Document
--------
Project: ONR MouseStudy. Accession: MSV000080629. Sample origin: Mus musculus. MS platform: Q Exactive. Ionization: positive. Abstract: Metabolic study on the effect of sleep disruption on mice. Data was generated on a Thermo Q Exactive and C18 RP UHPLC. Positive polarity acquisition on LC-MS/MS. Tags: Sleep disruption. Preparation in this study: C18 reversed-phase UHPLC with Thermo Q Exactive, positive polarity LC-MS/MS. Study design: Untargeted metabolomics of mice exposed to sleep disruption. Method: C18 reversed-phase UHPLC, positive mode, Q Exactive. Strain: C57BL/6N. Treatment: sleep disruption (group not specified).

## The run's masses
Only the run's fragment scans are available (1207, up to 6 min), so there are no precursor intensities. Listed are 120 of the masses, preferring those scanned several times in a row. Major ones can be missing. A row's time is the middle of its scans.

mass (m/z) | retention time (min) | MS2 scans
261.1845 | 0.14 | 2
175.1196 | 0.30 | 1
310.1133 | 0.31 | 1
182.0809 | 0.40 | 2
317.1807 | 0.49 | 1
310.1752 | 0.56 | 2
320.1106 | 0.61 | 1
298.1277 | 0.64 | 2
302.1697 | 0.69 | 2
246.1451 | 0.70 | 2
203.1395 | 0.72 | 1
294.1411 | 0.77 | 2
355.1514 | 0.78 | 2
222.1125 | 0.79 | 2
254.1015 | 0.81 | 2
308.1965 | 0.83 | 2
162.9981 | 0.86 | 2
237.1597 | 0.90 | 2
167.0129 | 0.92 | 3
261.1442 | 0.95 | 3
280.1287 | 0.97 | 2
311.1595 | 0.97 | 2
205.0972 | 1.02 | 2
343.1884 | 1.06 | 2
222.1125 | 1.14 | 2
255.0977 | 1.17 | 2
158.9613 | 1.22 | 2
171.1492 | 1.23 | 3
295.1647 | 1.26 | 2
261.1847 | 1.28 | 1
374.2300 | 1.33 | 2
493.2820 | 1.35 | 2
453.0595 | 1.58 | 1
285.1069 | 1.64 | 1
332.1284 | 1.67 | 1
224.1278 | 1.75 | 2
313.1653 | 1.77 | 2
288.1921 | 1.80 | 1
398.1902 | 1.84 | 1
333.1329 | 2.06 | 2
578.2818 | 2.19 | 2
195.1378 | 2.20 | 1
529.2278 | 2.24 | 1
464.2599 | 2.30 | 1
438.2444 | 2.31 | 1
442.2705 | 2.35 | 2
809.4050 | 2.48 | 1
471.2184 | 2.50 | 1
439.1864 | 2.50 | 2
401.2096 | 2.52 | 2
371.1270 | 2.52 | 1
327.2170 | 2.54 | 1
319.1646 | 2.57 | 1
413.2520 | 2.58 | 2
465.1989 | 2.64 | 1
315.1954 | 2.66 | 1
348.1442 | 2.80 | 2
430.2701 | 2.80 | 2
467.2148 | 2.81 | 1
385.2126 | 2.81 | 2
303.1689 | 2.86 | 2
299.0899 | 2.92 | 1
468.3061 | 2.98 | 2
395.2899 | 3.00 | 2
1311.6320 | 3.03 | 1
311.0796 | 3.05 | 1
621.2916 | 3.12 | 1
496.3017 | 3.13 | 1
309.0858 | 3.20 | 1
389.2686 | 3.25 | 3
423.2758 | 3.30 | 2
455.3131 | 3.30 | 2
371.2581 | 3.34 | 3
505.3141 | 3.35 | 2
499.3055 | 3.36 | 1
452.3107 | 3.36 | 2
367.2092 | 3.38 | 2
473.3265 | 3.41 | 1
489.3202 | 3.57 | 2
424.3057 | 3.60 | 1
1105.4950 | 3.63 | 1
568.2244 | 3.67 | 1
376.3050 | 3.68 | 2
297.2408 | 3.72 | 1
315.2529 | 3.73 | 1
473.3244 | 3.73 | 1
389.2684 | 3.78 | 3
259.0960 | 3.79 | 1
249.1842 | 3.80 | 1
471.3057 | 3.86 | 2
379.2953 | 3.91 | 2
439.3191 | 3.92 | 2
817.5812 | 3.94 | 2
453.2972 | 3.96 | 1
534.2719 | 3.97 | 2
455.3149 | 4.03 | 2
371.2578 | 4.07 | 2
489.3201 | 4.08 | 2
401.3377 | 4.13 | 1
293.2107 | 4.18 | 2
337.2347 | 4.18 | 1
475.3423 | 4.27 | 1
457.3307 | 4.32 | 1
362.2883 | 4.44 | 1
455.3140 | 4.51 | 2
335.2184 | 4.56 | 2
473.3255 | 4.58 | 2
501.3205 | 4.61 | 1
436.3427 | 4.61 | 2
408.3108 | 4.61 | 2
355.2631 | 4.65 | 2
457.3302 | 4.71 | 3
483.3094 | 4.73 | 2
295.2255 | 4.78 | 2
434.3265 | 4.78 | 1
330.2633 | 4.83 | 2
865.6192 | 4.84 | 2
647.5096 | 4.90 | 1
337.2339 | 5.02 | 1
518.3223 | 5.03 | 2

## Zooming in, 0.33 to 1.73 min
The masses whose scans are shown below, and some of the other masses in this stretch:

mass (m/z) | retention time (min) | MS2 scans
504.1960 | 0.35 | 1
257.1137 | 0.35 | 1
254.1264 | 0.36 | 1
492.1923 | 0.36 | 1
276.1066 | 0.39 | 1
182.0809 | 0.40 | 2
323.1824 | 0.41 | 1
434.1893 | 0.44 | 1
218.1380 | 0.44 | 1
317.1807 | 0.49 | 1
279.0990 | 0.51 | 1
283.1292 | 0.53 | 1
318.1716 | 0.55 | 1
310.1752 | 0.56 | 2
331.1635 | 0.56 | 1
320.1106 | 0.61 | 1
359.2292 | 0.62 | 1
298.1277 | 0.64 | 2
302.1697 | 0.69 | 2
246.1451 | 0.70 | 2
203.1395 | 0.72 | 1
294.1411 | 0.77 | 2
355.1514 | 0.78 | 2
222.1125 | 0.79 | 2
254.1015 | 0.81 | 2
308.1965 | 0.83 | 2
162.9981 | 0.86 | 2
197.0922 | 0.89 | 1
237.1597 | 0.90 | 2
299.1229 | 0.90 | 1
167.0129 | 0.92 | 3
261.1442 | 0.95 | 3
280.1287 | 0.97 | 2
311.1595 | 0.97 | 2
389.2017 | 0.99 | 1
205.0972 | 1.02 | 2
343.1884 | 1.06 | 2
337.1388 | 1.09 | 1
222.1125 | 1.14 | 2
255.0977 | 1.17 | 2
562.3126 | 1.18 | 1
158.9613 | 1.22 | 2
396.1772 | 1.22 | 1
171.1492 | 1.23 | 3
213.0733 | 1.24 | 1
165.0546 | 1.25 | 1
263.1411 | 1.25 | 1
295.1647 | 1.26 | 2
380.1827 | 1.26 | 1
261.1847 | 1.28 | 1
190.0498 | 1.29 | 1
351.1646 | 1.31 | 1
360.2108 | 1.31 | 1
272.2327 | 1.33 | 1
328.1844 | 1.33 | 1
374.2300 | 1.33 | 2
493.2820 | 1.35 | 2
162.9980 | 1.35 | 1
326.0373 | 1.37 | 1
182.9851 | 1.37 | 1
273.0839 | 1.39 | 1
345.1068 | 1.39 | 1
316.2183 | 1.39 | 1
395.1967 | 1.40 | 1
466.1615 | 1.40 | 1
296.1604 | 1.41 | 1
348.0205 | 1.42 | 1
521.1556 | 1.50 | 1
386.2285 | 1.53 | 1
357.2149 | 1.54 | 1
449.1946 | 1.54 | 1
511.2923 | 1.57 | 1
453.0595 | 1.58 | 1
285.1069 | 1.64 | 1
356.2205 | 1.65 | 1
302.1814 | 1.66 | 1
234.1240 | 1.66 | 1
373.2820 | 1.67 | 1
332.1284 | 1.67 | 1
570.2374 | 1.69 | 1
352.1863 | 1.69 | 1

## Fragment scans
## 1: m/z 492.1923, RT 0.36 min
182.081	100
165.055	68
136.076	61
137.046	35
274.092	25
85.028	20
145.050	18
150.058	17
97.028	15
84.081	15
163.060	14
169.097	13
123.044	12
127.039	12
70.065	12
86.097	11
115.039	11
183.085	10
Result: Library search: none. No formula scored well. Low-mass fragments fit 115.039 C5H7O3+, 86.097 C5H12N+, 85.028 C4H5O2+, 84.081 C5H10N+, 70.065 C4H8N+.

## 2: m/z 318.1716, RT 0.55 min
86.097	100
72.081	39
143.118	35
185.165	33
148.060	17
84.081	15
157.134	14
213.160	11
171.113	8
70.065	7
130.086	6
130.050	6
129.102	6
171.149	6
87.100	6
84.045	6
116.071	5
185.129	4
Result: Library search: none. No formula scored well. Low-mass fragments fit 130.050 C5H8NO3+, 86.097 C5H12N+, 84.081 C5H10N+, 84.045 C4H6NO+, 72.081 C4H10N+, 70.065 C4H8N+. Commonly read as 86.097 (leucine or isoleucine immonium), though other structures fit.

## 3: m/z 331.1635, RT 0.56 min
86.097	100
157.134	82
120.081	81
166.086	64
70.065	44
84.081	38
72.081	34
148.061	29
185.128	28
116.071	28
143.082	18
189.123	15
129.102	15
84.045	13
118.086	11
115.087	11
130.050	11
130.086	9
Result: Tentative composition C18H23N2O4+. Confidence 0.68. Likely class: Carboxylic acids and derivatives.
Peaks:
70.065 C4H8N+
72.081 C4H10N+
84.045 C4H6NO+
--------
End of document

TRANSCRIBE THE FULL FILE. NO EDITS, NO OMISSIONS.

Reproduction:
Project: ONR MouseStudy. Accession: MSV000080629. Sample origin: Mus musculus. MS platform: Q Exactive. Ionization: positive. Abstract: Metabolic study on the effect of sleep disruption on mice. Data was generated on a Thermo Q Exactive and C18 RP UHPLC. Positive polarity acquisition on LC-MS/MS. Tags: Sleep disruption. Preparation in this study: C18 reversed-phase UHPLC with Thermo Q Exactive, positive polarity LC-MS/MS. Study design: Untargeted metabolomics of mice exposed to sleep disruption. Method: C18 reversed-phase UHPLC, positive mode, Q Exactive. Strain: C57BL/6N. Treatment: sleep disruption (group not specified).

## The run's masses
Only the run's fragment scans are available (1207, up to 6 min), so there are no precursor intensities. Listed are 120 of the masses, preferring those scanned several times in a row. Major ones can be missing. A row's time is the middle of its scans.

mass (m/z) | retention time (min) | MS2 scans
261.1845 | 0.14 | 2
175.1196 | 0.30 | 1
310.1133 | 0.31 | 1
182.0809 | 0.40 | 2
317.1807 | 0.49 | 1
310.1752 | 0.56 | 2
320.1106 | 0.61 | 1
298.1277 | 0.64 | 2
302.1697 | 0.69 | 2
246.1451 | 0.70 | 2
203.1395 | 0.72 | 1
294.1411 | 0.77 | 2
355.1514 | 0.78 | 2
222.1125 | 0.79 | 2
254.1015 | 0.81 | 2
308.1965 | 0.83 | 2
162.9981 | 0.86 | 2
237.1597 | 0.90 | 2
167.0129 | 0.92 | 3
261.1442 | 0.95 | 3
280.1287 | 0.97 | 2
311.1595 | 0.97 | 2
205.0972 | 1.02 | 2
343.1884 | 1.06 | 2
222.1125 | 1.14 | 2
255.0977 | 1.17 | 2
158.9613 | 1.22 | 2
171.1492 | 1.23 | 3
295.1647 | 1.26 | 2
261.1847 | 1.28 | 1
374.2300 | 1.33 | 2
493.2820 | 1.35 | 2
453.0595 | 1.58 | 1
285.1069 | 1.64 | 1
332.1284 | 1.67 | 1
224.1278 | 1.75 | 2
313.1653 | 1.77 | 2
288.1921 | 1.80 | 1
398.1902 | 1.84 | 1
333.1329 | 2.06 | 2
578.2818 | 2.19 | 2
195.1378 | 2.20 | 1
529.2278 | 2.24 | 1
464.2599 | 2.30 | 1
438.2444 | 2.31 | 1
442.2705 | 2.35 | 2
809.4050 | 2.48 | 1
471.2184 | 2.50 | 1
439.1864 | 2.50 | 2
401.2096 | 2.52 | 2
371.1270 | 2.52 | 1
327.2170 | 2.54 | 1
319.1646 | 2.57 | 1
413.2520 | 2.58 | 2
465.1989 | 2.64 | 1
315.1954 | 2.66 | 1
348.1442 | 2.80 | 2
430.2701 | 2.80 | 2
467.2148 | 2.81 | 1
385.2126 | 2.81 | 2
303.1689 | 2.86 | 2
299.0899 | 2.92 | 1
468.3061 | 2.98 | 2
395.2899 | 3.00 | 2
1311.6320 | 3.03 | 1
311.0796 | 3.05 | 1
621.2916 | 3.12 | 1
496.3017 | 3.13 | 1
309.0858 | 3.20 | 1
389.2686 | 3.25 | 3
423.2758 | 3.30 | 2
455.3131 | 3.30 | 2
371.2581 | 3.34 | 3
505.3141 | 3.35 | 2
499.3055 | 3.36 | 1
452.3107 | 3.36 | 2
367.2092 | 3.38 | 2
473.3265 | 3.41 | 1
489.3202 | 3.57 | 2
424.3057 | 3.60 | 1
1105.4950 | 3.63 | 1
568.2244 | 3.67 | 1
376.3050 | 3.68 | 2
297.2408 | 3.72 | 1
315.2529 | 3.73 | 1
473.3244 | 3.73 | 1
389.2684 | 3.78 | 3
259.0960 | 3.79 | 1
249.1842 | 3.80 | 1
471.3057 | 3.86 | 2
379.2953 | 3.91 | 2
439.3191 | 3.92 | 2
817.5812 | 3.94 | 2
453.2972 | 3.96 | 1
534.2719 | 3.97 | 2
455.3149 | 4.03 | 2
371.2578 | 4.07 | 2
489.3201 | 4.08 | 2
401.3377 | 4.13 | 1
293.2107 | 4.18 | 2
337.2347 | 4.18 | 1
475.3423 | 4.27 | 1
457.3307 | 4.32 | 1
362.2883 | 4.44 | 1
455.3140 | 4.51 | 2
335.2184 | 4.56 | 2
473.3255 | 4.58 | 2
501.3205 | 4.61 | 1
436.3427 | 4.61 | 2
408.3108 | 4.61 | 2
355.2631 | 4.65 | 2
457.3302 | 4.71 | 3
483.3094 | 4.73 | 2
295.2255 | 4.78 | 2
434.3265 | 4.78 | 1
330.2633 | 4.83 | 2
865.6192 | 4.84 | 2
647.5096 | 4.90 | 1
337.2339 | 5.02 | 1
518.3223 | 5.03 | 2

## Zooming in, 0.33 to 1.73 min
The masses whose scans are shown below, and some of the other masses in this stretch:

mass (m/z) | retention time (min) | MS2 scans
504.1960 | 0.35 | 1
257.1137 | 0.35 | 1
254.1264 | 0.36 | 1
492.1923 | 0.36 | 1
276.1066 | 0.39 | 1
182.0809 | 0.40 | 2
323.1824 | 0.41 | 1
434.1893 | 0.44 | 1
218.1380 | 0.44 | 1
317.1807 | 0.49 | 1
279.0990 | 0.51 | 1
283.1292 | 0.53 | 1
318.1716 | 0.55 | 1
310.1752 | 0.56 | 2
331.1635 | 0.56 | 1
320.1106 | 0.61 | 1
359.2292 | 0.62 | 1
298.1277 | 0.64 | 2
302.1697 | 0.69 | 2
246.1451 | 0.70 | 2
203.1395 | 0.72 | 1
294.1411 | 0.77 | 2
355.1514 | 0.78 | 2
222.1125 | 0.79 | 2
254.1015 | 0.81 | 2
308.1965 | 0.83 | 2
162.9981 | 0.86 | 2
197.0922 | 0.89 | 1
237.1597 | 0.90 | 2
299.1229 | 0.90 | 1
167.0129 | 0.92 | 3
261.1442 | 0.95 | 3
280.1287 | 0.97 | 2
311.1595 | 0.97 | 2
389.2017 | 0.99 | 1
205.0972 | 1.02 | 2
343.1884 | 1.06 | 2
337.1388 | 1.09 | 1
222.1125 | 1.14 | 2
255.0977 | 1.17 | 2
562.3126 | 1.18 | 1
158.9613 | 1.22 | 2
396.1772 | 1.22 | 1
171.1492 | 1.23 | 3
213.0733 | 1.24 | 1
165.0546 | 1.25 | 1
263.1411 | 1.25 | 1
295.1647 | 1.26 | 2
380.1827 | 1.26 | 1
261.1847 | 1.28 | 1
190.0498 | 1.29 | 1
351.1646 | 1.31 | 1
360.2108 | 1.31 | 1
272.2327 | 1.33 | 1
328.1844 | 1.33 | 1
374.2300 | 1.33 | 2
493.2820 | 1.35 | 2
162.9980 | 1.35 | 1
326.0373 | 1.37 | 1
182.9851 | 1.37 | 1
273.0839 | 1.39 | 1
345.1068 | 1.39 | 1
316.2183 | 1.39 | 1
395.1967 | 1.40 | 1
466.1615 | 1.40 | 1
296.1604 | 1.41 | 1
348.0205 | 1.42 | 1
521.1556 | 1.50 | 1
386.2285 | 1.53 | 1
357.2149 | 1.54 | 1
449.1946 | 1.54 | 1
511.2923 | 1.57 | 1
453.0595 | 1.58 | 1
285.1069 | 1.64 | 1
356.2205 | 1.65 | 1
302.1814 | 1.66 | 1
234.1240 | 1.66 | 1
373.2820 | 1.67 | 1
332.1284 | 1.67 | 1
570.2374 | 1.69 | 1
352.1863 | 1.69 | 1

## Fragment scans
## 1: m/z 492.1923, RT 0.36 min
182.081	100
165.055	68
136.076	61
137.046	35
274.092	25
85.028	20
145.050	18
150.058	17
97.028	15
84.081	15
163.060	14
169.097	13
123.044	12
127.039	12
70.065	12
86.097	11
115.039	11
183.085	10
Result: Library search: none. No formula scored well. Low-mass fragments fit 115.039 C5H7O3+, 86.097 C5H12N+, 85.028 C4H5O2+, 84.081 C5H10N+, 70.065 C4H8N+.

## 2: m/z 318.1716, RT 0.55 min
86.097	100
72.081	39
143.118	35
185.165	33
148.060	17
84.081	15
157.134	14
213.160	11
171.113	8
70.065	7
130.086	6
130.050	6
129.102	6
171.149	6
87.100	6
84.045	6
116.071	5
185.129	4
Result: Library search: none. No formula scored well. Low-mass fragments fit 130.050 C5H8NO3+, 86.097 C5H12N+, 84.081 C5H10N+, 84.045 C4H6NO+, 72.081 C4H10N+, 70.065 C4H8N+. Commonly read as 86.097 (leucine or isoleucine immonium), though other structures fit.

## 3: m/z 331.1635, RT 0.56 min
86.097	100
157.134	82
120.081	81
166.086	64
70.065	44
84.081	38
72.081	34
148.061	29
185.128	28
116.071	28
143.082	18
189.123	15
129.102	15
84.045	13
118.086	11
115.087	11
130.050	11
130.086	9
Result: Tentative composition C18H23N2O4+. Confidence 0.68. Likely class: Carboxylic acids and derivatives.
Peaks:
70.065 C4H8N+
72.081 C4H10N+
84.045 C4H6NO+